May is stormy in Texas, both weather-wise and politically.
This year, the literal storms sweeping across our state and the figurative storms in the Capitol are more closely related than usual. As destructive spring hail pummels Texas from Amarillo to Port Arthur, state legislators in Austin are advancing bills that seek to protect homeowners’ access to affordable insurance that allows them to repair after these storms.
At issue is legislation sponsored by state Sen. Larry Taylor, R-Friendswood, and state Rep. John Smithee, R-Amarillo, that will stop opportunistic, storm-chasing trial lawyers and their soliciting agents in Texas from using a new method they’ve pioneered to abuse our lawsuit system to get rich.
Here’s how they do it. Immediately after a storm, lawyers swoop into affected areas and do everything possible to whip up disputes, inflate claims and cajole, coerce or seduce homeowners into needless lawsuits in hopes of reaping windfall profits.
Tens of thousands of Texans already have personal experience with intrusive knocks on the door from trial lawyers promising them “free” roofs and easy money if they agree to sue their insurance company.
How many lawsuits have been ginned up through these cynical tactics? A report published last year by Rio Grande Valley Citizens Against Lawsuit Abuse found that 5,740 lawsuits were filed in Hidalgo County following a pair of major hailstorms in 2012. As of April of this year, that number is closer to 11,000 in the Valley alone.
These techniques are not typical or harmless legal maneuvers. They’re cynical, industrial-scale methods that do real damage, and homeowners and businesses pay the price. It is these people this hailstorm lawsuit abuse legislation will protect.
The dramatic increase in storm-related litigation is much higher than we’ve ever seen in Texas, and wildly out of proportion with other states.
This chaotic legal storm on the heels of any bad weather event funnels money out of the system that is needed to pay real claims to homeowners, and in a flood of greed washes it away into the pockets of a few aggressive storm-chasing trial lawyers. Honest, hardworking local independent claims adjustors are also beaten down by a hail of frivolous harassment lawsuits designed to intimidate, embarrass and frustrate normal legal processes.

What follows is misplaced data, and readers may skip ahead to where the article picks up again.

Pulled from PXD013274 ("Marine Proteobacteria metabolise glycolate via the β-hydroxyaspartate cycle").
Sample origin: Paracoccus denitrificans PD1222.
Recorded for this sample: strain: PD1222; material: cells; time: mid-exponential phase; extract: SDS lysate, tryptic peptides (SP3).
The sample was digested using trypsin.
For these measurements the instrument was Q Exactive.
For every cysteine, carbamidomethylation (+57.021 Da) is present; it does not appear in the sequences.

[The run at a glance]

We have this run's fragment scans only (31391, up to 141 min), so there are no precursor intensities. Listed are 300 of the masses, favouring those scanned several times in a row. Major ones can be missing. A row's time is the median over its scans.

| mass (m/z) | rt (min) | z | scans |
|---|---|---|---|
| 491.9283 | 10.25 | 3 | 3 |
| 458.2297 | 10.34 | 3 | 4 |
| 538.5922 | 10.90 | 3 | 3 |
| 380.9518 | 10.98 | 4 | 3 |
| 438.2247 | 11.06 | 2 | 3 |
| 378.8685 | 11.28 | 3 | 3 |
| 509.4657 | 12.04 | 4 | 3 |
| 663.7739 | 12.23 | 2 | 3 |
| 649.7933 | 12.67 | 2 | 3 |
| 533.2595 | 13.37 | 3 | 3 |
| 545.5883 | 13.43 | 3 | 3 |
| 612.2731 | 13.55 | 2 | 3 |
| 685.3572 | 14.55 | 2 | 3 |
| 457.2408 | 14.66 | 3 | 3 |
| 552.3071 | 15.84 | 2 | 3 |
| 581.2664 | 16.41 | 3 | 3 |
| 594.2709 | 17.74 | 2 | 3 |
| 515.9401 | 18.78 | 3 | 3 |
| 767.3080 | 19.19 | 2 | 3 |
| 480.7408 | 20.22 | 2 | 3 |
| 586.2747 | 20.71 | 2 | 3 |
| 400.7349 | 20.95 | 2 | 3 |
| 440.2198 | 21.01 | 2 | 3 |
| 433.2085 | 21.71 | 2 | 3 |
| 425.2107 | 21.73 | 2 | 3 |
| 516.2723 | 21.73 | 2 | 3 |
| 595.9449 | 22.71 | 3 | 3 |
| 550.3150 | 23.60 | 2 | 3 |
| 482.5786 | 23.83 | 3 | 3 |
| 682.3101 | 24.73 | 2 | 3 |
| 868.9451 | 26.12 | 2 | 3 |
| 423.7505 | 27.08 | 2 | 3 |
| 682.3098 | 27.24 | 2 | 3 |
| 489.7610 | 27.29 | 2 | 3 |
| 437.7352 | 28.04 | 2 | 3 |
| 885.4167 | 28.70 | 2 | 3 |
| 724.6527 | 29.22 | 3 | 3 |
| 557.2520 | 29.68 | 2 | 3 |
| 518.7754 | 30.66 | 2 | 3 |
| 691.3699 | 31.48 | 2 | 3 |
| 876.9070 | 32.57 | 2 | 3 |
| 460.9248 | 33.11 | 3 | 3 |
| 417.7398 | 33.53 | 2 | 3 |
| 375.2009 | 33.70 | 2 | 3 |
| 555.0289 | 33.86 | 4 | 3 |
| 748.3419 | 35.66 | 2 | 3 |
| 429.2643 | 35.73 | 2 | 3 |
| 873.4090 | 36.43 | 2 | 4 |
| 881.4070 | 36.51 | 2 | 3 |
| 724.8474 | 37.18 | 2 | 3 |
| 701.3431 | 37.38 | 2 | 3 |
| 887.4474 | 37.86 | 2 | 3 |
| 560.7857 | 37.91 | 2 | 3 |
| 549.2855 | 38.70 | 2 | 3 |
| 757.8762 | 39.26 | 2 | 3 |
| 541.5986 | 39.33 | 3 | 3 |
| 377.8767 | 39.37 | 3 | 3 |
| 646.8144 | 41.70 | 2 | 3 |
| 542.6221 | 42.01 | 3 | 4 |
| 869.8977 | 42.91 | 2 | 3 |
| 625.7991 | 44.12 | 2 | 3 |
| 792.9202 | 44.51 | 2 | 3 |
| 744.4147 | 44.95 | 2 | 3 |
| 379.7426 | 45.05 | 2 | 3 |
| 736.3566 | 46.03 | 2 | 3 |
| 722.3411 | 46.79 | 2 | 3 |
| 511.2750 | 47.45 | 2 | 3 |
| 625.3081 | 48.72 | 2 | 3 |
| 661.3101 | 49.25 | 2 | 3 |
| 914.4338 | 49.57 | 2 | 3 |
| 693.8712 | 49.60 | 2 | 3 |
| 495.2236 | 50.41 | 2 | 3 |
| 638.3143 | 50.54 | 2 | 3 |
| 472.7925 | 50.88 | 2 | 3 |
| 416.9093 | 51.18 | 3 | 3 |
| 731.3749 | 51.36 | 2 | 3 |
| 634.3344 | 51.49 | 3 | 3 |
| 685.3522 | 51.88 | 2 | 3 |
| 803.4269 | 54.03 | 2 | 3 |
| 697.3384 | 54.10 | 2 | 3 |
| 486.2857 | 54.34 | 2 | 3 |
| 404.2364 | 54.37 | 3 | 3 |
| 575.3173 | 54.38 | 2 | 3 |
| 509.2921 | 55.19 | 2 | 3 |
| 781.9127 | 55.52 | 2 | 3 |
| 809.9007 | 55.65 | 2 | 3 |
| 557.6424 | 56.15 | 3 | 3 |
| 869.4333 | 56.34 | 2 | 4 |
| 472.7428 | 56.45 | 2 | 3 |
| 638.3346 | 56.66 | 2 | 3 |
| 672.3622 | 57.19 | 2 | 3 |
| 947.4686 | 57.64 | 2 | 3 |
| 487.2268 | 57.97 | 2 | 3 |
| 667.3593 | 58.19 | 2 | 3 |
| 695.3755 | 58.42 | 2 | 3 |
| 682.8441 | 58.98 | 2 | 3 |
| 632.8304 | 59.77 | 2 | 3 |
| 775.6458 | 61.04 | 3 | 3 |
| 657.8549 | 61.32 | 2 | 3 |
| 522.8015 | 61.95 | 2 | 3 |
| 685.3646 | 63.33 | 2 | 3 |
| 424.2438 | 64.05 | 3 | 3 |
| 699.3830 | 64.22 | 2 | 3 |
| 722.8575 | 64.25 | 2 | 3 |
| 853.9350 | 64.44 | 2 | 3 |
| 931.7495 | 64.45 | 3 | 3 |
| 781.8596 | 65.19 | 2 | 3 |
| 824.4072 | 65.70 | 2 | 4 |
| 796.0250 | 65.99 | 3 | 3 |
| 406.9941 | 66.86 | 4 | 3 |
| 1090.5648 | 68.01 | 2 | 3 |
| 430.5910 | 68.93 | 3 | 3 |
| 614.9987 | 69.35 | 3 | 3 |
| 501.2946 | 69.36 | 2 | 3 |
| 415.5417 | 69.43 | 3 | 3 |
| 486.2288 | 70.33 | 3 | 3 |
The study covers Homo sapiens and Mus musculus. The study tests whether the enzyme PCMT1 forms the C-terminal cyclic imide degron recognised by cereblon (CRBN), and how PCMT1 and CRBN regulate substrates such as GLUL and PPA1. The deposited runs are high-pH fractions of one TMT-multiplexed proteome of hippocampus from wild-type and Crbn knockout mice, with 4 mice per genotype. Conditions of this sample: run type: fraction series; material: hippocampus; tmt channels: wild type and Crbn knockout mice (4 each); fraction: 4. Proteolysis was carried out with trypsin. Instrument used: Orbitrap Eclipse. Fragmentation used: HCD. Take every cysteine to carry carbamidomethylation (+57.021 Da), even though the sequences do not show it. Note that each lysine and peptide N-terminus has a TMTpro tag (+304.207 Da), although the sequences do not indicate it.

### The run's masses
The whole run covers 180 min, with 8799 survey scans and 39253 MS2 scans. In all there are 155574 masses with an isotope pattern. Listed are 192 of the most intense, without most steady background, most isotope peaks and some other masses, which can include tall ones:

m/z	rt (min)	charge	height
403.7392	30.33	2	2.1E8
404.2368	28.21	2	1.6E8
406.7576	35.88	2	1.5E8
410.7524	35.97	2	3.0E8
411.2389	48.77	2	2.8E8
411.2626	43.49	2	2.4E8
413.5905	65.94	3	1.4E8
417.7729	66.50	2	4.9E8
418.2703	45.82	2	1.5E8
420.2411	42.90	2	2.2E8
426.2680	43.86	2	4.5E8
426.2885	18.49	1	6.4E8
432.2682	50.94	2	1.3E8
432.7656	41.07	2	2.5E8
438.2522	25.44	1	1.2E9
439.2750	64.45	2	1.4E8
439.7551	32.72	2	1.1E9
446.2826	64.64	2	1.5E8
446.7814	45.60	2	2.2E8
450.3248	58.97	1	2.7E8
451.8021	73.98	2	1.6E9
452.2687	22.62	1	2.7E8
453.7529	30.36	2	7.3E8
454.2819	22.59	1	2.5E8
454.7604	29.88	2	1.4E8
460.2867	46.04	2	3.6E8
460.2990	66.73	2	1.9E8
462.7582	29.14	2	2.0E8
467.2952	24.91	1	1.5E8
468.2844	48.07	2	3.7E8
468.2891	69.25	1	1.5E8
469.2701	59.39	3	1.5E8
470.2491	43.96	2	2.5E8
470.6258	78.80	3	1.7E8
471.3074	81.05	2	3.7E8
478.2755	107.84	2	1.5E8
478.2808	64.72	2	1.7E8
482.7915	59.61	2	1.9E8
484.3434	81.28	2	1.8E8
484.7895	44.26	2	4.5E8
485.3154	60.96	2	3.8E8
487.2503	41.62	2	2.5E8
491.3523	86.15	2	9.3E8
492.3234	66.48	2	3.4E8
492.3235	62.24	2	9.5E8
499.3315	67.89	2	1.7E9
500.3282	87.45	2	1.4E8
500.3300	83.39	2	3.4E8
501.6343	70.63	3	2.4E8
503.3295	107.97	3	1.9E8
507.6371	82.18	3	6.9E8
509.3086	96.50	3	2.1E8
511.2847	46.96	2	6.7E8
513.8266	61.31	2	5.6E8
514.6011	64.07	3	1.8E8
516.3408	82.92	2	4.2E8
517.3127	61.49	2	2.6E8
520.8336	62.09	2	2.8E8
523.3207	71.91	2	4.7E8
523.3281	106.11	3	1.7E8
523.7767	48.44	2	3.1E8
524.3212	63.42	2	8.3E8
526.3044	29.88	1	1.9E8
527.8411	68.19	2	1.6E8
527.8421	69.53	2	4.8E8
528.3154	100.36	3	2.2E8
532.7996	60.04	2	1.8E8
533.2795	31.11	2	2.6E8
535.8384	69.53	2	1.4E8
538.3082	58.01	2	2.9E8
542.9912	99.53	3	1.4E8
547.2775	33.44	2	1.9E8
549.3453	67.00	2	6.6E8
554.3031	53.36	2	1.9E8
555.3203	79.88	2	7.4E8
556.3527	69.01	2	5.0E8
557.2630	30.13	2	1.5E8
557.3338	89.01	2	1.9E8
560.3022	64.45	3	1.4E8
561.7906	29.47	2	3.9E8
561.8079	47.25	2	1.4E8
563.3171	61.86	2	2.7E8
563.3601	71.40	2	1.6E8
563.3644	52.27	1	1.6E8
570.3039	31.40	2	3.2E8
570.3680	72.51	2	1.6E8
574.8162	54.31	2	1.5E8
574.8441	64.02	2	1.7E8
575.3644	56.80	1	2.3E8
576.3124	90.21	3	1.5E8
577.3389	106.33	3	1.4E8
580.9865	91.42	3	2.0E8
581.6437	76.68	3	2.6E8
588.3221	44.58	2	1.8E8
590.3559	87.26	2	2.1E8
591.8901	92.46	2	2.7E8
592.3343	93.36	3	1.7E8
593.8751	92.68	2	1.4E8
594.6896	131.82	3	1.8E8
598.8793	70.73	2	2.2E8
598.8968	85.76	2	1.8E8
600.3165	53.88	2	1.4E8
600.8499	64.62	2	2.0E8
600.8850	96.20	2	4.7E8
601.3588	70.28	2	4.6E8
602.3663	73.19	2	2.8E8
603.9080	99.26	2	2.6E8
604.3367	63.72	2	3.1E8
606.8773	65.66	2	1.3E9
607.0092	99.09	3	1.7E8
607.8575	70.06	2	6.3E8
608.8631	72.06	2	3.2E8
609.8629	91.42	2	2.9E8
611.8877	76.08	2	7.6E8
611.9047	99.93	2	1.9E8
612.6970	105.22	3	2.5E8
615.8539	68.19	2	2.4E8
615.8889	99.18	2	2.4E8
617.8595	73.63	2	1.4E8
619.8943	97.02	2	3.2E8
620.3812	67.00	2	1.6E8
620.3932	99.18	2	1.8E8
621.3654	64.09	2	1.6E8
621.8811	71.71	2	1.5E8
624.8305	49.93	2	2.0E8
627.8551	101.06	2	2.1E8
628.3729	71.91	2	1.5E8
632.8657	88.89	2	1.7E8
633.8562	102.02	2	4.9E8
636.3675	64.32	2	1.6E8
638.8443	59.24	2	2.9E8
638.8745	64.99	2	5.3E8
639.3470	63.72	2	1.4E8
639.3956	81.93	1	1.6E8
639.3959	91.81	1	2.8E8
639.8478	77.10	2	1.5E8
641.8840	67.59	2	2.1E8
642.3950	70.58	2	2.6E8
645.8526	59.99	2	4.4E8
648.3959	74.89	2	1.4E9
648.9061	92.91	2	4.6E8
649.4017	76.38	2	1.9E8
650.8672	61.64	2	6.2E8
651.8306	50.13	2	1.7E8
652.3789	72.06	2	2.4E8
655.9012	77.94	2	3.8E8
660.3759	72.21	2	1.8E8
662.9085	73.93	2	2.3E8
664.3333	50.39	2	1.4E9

In Hidalgo County, at least 10,000 people have lost their homeowners insurance, and three Texas insurance carriers have stopped offering coverage here. At a recent hearing on this legislation, a local housing advocate reported that for some families, premiums have increased 100 percent, from $500 annually to more than $1,200. If left unchecked, this lawsuit abuse will continue to hurt consumers as companies find it too hard to do business in our otherwise business-friendly state.
Sadly, this abuse isn’t confined to the Valley. This hailstorm lawsuit roadshow is racing across Texas like spring thunderstorms — mushrooming from a few hundred lawsuits in South Texas to thousands across the state in the past few months.
Not surprisingly, the plaintiff lawyers getting rich on this system have launched an assault on the legislation that would limit their abusive lawsuits. They try to brand any threat to their money machine as a threat to the consumer, even though the proposed legislation protects consumers’ right to sue an insurance company in court and to collect an 18 percent penalty interest plus attorneys’ fees if the insurance company acts wrongly.
Even worse, protections against the trial lawyers’ destructive personal harassment suits are being falsely portrayed as “immunity,” ignoring the reality that the proposed legislation will ensure that the insurance company takes responsibility for everyone working for it.
We’ve seen hailstorm lawsuit abuse first-hand. We’ve seen the advertising and the door hangers and the billboards and the TV ads. We know that this is opportunism that comes at a cost — to us, the consumers. We know that when these few lawyers hit the jackpot, the rest of us pay the price.
Our elected officials must act now to curb hailstorm lawsuit abuse. The Legislature can’t stop thunderstorms from hitting Texas, but it can do something about the lawsuit storm that now follows them.